This time, the British research group, headquartered in Goldsmiths, University of London, has added a new element: a fluid dynamics analysis for tear gas, not just in its concentration in the midst of the protestors in the plaza, but also in its pollution of the urban environment at the time of its dispersion.

Through the imagination of a detective, an understanding of images, models and visual narratives as sources of data and rhetorical media that make an intellectual and emotional impact, Forensic Architecture has given us the opportunity to evaluate the full dimensions of the abuse of chemical weapons by police forces, from its health risks—and even lethality—for protestors attacked by the carabineros to its dangers for residents and the city itself.

The conclusions of this investigation are terrifying, as they transform the anecdotal images that we consume in the news and in documentaries into a scientific report on the criminal, systematic use of chemical weapons for purposes of political repression. In the course of a single night—December 20, 2019—the Chilean carabineros shot at least 594 tear gas cartridges at the protestors in Plaza de la Dignidad, which produced concentrations over 40 times the toxicity limit indicated by the manufacturer, resulting in nearly lethal concentrations. The simulation of fluids in the air reveals a dimension of these chemical weapons that has been left out of the public debate: the continuous abuse of this gas over the course of two years necessarily entailed a health risk for the residential population and the pollution of the Mapocho River, the city’s most important body of water.


Tear Gas in Plaza de la Dignidad is an eloquent document that reveals the brutality with which the state, both in Chile and elsewhere, has reinstituted corporal punishment for dissent and critique.

The relevance of Forensic Architecture’s investigation transcends the local: it illustrates the urgency of controlling public force tactics, especially in a time in which the decadence of the nation-state as a supposed universal mediator of conflicts and the reemergence of direct action tactics in protests augur an increasingly-intense period of confrontation. This piece is an act of effective democratization, as it recovers the power of knowledge as a common good and poses the need to restore the prestige of the intelligence and the imagination as part of the spirit and tactics of protest. Let’s invert a well-known phrase to suggest that Forensic Architecture transforms testimonies of barbarism into tools for civilizational empowerment.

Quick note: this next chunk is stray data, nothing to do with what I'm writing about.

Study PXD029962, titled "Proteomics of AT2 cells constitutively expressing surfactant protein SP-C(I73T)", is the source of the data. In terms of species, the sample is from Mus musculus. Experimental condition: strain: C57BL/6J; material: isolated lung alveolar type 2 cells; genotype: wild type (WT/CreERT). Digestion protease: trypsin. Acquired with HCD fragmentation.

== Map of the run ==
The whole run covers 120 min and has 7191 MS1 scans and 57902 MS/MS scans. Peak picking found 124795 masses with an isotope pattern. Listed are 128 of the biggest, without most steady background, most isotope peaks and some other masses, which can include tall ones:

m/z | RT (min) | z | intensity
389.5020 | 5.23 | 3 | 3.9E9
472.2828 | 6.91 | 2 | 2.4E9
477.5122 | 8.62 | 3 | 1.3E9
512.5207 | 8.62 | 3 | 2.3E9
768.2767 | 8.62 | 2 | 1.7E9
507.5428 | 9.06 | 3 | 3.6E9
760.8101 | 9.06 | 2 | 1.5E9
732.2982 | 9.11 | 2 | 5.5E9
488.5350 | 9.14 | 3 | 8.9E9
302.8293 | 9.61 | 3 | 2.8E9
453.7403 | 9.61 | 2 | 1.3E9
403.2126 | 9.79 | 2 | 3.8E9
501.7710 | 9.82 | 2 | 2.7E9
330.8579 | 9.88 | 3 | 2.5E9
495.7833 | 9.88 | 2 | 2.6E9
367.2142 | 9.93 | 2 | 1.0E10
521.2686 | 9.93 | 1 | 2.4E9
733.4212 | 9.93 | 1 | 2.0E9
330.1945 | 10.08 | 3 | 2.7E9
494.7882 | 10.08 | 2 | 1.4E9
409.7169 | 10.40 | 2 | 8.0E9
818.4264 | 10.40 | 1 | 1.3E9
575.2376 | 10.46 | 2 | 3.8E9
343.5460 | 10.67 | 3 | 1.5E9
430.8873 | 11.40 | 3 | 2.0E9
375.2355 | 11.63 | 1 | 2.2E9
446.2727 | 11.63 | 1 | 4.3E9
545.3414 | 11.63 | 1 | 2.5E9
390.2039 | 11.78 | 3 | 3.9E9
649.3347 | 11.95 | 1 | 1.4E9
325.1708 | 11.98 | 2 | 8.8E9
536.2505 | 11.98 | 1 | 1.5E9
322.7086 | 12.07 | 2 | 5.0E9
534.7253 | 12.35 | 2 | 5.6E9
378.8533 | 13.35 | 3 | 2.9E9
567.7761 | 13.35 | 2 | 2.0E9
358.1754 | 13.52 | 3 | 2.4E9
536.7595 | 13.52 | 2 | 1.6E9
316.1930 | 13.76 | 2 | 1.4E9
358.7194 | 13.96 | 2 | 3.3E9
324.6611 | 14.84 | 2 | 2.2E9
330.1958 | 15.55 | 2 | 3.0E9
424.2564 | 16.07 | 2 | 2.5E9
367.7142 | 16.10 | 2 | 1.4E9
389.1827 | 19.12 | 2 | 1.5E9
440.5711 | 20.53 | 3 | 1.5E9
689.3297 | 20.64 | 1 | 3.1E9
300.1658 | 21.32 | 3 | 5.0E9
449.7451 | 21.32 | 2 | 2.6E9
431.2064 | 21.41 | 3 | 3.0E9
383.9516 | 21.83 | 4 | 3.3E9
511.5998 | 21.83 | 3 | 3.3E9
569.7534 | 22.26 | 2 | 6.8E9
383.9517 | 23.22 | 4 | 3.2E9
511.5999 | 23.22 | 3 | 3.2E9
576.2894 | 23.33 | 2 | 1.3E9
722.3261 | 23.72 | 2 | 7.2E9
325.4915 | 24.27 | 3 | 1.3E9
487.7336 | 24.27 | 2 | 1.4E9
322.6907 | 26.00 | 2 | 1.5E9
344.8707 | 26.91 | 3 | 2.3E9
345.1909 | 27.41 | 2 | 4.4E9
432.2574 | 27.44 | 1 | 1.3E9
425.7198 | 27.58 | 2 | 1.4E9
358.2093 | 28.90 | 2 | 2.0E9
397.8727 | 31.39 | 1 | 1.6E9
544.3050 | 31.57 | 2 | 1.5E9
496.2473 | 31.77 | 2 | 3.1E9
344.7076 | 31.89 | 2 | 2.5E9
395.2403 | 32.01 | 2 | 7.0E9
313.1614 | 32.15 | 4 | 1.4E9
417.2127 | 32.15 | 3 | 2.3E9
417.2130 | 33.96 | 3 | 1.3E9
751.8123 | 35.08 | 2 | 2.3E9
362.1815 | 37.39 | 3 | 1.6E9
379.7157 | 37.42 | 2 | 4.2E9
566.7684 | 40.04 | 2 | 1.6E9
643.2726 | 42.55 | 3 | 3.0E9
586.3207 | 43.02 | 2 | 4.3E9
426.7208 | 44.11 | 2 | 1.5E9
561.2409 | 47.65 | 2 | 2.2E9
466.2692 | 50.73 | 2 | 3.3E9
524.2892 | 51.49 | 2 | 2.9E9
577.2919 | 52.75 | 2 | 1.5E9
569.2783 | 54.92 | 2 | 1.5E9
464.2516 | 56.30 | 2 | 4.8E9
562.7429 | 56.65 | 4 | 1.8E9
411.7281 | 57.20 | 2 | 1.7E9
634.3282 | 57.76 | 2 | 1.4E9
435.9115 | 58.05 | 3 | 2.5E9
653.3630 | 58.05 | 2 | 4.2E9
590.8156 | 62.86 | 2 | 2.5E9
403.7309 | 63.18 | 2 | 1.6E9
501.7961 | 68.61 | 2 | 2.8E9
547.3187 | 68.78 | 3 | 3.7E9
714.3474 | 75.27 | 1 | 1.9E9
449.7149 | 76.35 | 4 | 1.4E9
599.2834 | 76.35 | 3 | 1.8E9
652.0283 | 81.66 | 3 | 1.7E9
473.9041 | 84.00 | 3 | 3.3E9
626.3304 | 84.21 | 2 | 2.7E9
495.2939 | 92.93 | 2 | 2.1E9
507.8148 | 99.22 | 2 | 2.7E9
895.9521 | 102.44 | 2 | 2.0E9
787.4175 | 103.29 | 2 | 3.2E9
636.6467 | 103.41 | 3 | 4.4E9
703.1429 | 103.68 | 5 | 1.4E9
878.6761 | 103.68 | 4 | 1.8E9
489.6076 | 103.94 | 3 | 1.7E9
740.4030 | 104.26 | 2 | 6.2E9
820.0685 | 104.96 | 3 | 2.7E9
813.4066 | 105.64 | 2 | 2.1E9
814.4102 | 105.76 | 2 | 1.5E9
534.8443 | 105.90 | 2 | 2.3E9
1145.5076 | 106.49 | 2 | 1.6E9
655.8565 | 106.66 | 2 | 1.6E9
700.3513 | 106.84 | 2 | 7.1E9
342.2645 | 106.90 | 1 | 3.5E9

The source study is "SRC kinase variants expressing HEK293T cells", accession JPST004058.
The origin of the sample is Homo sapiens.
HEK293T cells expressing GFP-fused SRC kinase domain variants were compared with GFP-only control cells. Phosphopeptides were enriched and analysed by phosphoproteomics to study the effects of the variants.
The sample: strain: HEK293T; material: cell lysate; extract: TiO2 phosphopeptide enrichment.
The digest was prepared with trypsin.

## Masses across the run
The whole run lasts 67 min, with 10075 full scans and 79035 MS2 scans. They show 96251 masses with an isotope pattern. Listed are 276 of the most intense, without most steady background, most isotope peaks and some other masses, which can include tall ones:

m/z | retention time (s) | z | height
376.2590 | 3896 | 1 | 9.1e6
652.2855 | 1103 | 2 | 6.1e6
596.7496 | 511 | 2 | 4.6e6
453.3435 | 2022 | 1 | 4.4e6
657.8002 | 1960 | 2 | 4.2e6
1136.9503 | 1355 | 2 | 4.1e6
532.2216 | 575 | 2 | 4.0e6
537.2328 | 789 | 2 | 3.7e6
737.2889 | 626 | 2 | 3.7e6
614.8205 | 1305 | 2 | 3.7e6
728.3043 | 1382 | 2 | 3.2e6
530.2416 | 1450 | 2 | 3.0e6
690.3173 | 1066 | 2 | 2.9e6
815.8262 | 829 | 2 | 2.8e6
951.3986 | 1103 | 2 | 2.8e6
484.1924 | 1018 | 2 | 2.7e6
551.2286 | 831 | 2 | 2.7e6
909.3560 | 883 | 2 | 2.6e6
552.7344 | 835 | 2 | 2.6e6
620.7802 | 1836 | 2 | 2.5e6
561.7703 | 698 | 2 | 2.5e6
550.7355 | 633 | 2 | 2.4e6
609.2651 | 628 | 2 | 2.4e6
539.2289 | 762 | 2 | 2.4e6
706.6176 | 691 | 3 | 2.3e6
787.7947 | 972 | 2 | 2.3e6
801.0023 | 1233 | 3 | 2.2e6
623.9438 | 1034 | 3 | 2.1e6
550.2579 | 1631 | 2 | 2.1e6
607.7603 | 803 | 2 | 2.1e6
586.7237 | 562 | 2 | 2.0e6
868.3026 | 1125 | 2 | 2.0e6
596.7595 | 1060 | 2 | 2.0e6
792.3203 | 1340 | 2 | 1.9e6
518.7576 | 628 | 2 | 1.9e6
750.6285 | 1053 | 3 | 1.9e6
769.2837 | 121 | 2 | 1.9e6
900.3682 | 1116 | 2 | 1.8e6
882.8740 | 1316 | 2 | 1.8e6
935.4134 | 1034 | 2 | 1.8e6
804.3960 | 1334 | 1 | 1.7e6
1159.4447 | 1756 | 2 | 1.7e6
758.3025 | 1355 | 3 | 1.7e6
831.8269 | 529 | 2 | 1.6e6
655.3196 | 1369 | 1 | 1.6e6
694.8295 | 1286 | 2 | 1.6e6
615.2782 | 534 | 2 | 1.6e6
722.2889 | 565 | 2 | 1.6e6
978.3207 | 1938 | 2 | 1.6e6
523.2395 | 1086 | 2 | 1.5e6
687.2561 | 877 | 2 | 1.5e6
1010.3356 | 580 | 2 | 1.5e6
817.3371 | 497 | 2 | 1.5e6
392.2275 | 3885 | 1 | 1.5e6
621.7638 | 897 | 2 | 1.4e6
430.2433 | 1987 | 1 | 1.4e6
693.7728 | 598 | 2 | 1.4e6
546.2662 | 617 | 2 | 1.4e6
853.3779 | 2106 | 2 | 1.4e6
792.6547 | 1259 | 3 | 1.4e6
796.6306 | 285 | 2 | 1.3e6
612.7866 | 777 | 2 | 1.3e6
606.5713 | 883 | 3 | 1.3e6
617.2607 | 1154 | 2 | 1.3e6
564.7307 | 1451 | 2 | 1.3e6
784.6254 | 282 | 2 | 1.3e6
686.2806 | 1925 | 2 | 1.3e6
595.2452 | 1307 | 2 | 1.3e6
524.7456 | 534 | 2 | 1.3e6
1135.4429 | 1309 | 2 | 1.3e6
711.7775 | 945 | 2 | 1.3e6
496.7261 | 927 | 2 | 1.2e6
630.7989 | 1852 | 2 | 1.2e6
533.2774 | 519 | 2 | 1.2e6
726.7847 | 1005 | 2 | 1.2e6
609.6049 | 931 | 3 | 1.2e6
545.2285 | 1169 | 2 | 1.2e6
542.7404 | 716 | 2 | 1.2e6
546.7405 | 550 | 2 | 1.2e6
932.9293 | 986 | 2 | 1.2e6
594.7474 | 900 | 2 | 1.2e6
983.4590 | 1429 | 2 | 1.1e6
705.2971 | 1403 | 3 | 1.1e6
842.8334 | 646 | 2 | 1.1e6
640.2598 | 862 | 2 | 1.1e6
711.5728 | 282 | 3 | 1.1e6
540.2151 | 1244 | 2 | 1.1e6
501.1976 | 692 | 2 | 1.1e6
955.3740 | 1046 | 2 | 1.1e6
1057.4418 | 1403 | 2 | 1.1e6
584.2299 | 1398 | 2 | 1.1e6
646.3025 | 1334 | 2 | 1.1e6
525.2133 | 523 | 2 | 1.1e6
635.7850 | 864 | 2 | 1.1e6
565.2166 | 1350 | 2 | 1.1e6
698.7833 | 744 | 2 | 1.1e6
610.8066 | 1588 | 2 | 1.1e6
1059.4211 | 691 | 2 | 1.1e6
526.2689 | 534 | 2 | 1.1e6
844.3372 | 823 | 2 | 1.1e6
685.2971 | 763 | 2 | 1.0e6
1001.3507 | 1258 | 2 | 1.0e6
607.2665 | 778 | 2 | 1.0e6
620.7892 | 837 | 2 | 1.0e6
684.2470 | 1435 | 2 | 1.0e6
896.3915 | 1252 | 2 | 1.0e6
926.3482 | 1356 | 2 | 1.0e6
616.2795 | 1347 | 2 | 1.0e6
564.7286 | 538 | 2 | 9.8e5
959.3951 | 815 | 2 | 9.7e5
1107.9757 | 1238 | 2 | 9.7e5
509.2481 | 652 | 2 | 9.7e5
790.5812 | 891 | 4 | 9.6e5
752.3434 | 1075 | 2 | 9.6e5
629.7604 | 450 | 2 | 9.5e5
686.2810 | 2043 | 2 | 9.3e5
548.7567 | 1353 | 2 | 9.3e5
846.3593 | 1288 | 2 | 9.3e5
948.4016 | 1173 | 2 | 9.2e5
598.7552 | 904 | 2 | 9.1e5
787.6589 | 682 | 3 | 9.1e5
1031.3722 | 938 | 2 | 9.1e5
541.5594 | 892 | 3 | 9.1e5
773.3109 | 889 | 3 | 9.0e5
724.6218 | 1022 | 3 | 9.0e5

Cuauhtémoc Medina



Script for Tear Gas in Plaza de la Dignidad
By Forensic Architecture

Since October 2019, the roundabout of Plaza de la Dignidad, in Santiago de Chile had been the focal point of nationwide protests.

Students, labor unions, queer and feminist advocacy groups and indigenous peoples gathered here to protest against neoliberal policies that had sustained decades of violent economic and social inequality. [...]



Forensic Architecture 
FA is a research agency, established in 2010 and based at Goldsmiths, University of London, investigating human rights violations including violence committed by states, police forces, militaries, and corporations. FA works in partnership with institutions across civil society, from grassroots activists, to legal teams, to international NGOs and media organisations, to carry out investigations with and on behalf of communities and individuals affected by conflict, police brutality, border regimes and environmental violence.

FA’s investigations employ pioneering techniques in spatial and architectural analysis, open source investigation, digital modelling, and immersive technologies, as well as documentary research, situated interviews, and academic collaboration. Findings from FA’s investigations have been presented in national and international courtrooms, parliamentary inquiries, and exhibitions at some of the world’s leading cultural institutions and in international media, as well as in citizen’s tribunals and community assemblies.


Forensic Architecture, Tear Gas in Plaza de la Dignidad, 2020
9’ 35”
Commissioned by NO+LACRIMÓGENAS

Forensic Architecture team
Researcher-in-charge: Samaneh Moafi
Research: Martyna Marciniak, Giovanna Reder
Research supervision: Eyal Weizman
Research support: Robert Trafford
Sound design: Mark Nieto
Project support: Sarah Nankivell, Yasamin Ghalehnoie, Tamara Z Jamil

Extended team
Fluid dynamics simulation: Dr. Salvador Navarro-Martinez (Imperial College London)
CS consultant: Dr. Anna Feigenbaum
Collaborators: Dr. Ángeles Donoso Macaya, Dr. César Barros A., Galería Cima, Marucela Ramírez, Camila Pérez Soto, Ignacio Farias, Francisca Benítez, Alexander Samuel, Neil Corney



Curatorship: Cuauhtémoc Medina
Texts: Forensic Architecture, Cuauhtémoc Medina
Content direction: Ekaterina Álvarez, Cuauhtémoc Medina
Curatorial coordination: Ana Sampietro
Digital management: Ana Cristina Sol
Content editing: Vanessa López, Javier Villaseñor
English translation: Julianna Neuhouser
Press: Francisco Domínguez, Eduardo Lomas